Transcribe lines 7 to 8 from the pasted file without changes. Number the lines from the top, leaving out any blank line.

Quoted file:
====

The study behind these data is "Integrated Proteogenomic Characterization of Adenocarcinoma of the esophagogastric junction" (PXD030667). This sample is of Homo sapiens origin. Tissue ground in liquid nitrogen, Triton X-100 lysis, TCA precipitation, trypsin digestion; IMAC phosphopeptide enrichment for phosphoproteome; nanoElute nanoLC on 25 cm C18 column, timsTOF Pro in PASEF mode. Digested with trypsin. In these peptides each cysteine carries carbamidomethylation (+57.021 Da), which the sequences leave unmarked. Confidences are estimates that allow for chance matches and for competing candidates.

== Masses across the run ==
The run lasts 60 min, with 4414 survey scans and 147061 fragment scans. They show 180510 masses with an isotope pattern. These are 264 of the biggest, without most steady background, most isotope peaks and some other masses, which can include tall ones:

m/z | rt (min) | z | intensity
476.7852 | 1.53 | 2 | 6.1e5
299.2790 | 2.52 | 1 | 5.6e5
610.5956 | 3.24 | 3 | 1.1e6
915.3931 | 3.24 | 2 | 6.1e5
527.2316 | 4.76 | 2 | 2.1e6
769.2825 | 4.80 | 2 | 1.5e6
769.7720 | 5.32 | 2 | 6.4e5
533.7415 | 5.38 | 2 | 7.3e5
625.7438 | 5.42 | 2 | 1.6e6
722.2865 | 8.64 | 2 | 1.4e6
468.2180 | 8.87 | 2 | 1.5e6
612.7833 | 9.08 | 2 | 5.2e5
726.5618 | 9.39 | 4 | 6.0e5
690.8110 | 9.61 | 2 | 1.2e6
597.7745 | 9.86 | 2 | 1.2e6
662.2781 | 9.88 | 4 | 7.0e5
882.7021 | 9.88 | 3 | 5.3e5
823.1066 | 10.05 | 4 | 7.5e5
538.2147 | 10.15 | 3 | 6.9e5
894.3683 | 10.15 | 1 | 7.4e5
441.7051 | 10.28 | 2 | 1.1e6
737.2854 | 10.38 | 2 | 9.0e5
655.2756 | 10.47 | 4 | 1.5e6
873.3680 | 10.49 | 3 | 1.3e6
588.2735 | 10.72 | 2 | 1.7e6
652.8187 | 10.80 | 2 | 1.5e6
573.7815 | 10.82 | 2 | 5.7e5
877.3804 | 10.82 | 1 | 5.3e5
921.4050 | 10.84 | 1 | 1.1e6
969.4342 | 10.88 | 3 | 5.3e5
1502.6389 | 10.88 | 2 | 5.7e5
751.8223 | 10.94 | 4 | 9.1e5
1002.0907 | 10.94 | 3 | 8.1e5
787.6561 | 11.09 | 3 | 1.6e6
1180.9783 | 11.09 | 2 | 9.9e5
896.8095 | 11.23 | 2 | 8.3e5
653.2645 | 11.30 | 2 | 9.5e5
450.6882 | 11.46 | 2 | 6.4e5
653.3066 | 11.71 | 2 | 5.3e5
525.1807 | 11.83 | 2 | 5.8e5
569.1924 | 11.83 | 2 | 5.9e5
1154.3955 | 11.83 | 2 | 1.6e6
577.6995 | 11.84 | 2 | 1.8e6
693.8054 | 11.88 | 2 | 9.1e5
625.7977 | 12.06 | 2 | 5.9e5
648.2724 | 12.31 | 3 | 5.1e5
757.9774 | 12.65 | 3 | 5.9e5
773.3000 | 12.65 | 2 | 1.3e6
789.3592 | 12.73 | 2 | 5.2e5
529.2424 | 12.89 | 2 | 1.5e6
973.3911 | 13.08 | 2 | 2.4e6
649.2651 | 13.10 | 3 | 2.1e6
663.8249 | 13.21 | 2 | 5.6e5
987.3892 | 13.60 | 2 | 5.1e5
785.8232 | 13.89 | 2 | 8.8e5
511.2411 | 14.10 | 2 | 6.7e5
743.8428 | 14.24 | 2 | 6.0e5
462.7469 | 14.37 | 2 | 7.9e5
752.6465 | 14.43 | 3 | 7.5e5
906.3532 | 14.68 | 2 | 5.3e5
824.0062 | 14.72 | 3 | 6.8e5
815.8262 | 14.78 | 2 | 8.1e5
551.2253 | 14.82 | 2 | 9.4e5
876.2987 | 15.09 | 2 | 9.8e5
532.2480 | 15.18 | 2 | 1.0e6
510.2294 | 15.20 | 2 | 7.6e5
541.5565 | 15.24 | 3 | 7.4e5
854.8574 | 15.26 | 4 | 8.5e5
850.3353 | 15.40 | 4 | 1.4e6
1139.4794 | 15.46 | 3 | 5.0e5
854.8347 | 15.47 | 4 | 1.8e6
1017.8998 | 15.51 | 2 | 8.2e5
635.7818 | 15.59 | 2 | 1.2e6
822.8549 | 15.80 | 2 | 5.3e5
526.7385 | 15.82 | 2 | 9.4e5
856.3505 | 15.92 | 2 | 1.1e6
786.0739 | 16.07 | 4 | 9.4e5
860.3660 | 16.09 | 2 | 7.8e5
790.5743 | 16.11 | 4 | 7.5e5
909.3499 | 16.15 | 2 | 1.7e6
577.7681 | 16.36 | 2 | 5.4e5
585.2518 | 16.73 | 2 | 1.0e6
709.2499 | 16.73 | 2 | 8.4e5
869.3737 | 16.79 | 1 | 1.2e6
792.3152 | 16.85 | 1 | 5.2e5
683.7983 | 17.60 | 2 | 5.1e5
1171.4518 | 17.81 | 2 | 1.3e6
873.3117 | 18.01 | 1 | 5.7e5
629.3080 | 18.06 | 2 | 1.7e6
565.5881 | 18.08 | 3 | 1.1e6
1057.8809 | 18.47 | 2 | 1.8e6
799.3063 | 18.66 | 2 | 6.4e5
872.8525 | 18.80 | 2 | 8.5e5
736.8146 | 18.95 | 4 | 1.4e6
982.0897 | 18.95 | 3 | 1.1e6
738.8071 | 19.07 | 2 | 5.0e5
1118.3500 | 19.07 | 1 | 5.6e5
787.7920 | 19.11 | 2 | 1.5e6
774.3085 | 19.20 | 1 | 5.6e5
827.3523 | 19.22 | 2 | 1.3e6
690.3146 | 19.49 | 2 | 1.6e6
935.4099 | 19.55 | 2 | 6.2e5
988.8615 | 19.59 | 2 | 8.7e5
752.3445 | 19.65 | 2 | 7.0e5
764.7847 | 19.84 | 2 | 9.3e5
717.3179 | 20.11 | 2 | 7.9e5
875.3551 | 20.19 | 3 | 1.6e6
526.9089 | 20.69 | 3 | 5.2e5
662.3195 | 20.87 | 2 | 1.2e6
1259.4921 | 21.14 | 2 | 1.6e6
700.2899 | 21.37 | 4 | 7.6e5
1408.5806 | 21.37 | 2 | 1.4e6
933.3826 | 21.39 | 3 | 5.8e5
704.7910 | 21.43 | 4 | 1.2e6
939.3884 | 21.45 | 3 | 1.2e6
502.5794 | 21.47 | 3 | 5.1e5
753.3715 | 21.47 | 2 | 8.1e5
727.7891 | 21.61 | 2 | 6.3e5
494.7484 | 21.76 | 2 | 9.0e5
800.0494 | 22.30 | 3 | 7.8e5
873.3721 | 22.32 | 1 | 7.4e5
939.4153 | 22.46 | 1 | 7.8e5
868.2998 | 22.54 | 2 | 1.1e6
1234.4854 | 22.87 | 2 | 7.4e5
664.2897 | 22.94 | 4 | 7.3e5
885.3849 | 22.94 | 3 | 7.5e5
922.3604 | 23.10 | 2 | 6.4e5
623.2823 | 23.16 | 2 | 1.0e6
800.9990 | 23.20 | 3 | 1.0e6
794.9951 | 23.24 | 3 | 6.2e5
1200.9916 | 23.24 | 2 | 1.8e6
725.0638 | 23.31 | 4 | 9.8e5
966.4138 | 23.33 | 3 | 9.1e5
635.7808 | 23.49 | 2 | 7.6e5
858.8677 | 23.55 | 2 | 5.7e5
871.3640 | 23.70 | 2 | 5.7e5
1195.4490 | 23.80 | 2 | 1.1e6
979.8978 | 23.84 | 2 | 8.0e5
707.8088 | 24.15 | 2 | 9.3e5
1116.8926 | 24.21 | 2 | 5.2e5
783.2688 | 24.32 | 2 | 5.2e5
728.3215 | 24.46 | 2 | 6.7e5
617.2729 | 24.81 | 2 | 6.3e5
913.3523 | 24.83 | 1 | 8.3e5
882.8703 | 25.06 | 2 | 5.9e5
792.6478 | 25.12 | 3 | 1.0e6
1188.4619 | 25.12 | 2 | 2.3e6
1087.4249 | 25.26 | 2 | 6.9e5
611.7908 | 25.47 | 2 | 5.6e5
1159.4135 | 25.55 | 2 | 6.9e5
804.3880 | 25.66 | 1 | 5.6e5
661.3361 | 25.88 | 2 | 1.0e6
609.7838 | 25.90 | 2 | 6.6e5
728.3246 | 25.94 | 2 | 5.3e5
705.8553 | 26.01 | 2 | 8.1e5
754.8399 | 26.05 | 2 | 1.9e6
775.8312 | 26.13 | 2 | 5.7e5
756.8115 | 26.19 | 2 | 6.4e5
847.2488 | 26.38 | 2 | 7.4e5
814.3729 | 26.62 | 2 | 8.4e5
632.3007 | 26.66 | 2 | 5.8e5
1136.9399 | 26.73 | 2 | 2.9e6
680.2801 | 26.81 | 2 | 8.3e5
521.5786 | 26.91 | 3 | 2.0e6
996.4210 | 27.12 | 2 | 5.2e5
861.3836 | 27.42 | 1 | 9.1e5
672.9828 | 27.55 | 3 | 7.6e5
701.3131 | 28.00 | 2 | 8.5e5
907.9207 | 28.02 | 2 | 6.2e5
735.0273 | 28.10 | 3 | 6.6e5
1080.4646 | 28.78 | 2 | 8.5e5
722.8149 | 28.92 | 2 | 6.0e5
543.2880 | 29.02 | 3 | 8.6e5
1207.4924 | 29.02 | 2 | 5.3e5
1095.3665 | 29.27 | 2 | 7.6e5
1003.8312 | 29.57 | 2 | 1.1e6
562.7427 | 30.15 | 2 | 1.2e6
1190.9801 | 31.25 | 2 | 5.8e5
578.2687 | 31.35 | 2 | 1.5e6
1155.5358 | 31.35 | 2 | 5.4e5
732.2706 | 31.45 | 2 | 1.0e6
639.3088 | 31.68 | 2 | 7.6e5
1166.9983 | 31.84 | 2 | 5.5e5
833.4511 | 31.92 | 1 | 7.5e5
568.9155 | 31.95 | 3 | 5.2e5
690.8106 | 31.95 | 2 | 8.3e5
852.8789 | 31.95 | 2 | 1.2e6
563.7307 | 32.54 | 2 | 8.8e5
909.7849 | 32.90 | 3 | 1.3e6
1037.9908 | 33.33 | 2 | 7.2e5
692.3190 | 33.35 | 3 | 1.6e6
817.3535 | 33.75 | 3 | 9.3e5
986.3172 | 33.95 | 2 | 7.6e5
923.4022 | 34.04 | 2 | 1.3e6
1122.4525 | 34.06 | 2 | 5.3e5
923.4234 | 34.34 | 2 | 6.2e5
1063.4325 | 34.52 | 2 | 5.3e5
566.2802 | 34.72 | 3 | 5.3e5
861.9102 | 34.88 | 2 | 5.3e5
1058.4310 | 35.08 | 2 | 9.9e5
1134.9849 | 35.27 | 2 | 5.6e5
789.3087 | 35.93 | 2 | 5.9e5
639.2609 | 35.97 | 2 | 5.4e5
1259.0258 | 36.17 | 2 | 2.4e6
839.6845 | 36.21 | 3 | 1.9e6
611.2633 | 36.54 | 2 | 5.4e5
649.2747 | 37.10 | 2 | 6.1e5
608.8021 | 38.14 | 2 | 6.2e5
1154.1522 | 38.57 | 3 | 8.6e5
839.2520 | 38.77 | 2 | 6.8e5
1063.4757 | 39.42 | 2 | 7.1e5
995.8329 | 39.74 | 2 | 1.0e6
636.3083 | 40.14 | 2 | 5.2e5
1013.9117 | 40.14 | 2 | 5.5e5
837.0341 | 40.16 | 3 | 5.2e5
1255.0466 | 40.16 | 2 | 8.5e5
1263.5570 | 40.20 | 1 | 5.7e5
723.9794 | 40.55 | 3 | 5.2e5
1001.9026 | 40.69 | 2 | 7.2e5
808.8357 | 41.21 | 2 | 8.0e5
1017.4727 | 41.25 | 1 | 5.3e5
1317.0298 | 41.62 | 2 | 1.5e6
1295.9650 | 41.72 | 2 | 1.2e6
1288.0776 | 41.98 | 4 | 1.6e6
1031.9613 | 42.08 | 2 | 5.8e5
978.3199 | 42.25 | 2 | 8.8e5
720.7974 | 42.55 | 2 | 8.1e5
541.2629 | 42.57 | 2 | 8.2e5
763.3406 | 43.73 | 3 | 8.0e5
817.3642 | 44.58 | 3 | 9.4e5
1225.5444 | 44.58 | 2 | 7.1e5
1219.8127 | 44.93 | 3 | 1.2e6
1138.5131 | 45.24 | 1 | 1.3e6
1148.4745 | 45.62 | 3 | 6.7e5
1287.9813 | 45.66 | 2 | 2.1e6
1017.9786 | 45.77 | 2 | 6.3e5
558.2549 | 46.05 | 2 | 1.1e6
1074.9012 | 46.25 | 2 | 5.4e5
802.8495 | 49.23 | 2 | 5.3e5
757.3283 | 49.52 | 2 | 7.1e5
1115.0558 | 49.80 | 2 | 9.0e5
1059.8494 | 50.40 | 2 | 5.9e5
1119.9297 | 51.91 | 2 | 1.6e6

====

610.5956 | 3.24 | 3 | 1.1e6
915.3931 | 3.24 | 2 | 6.1e5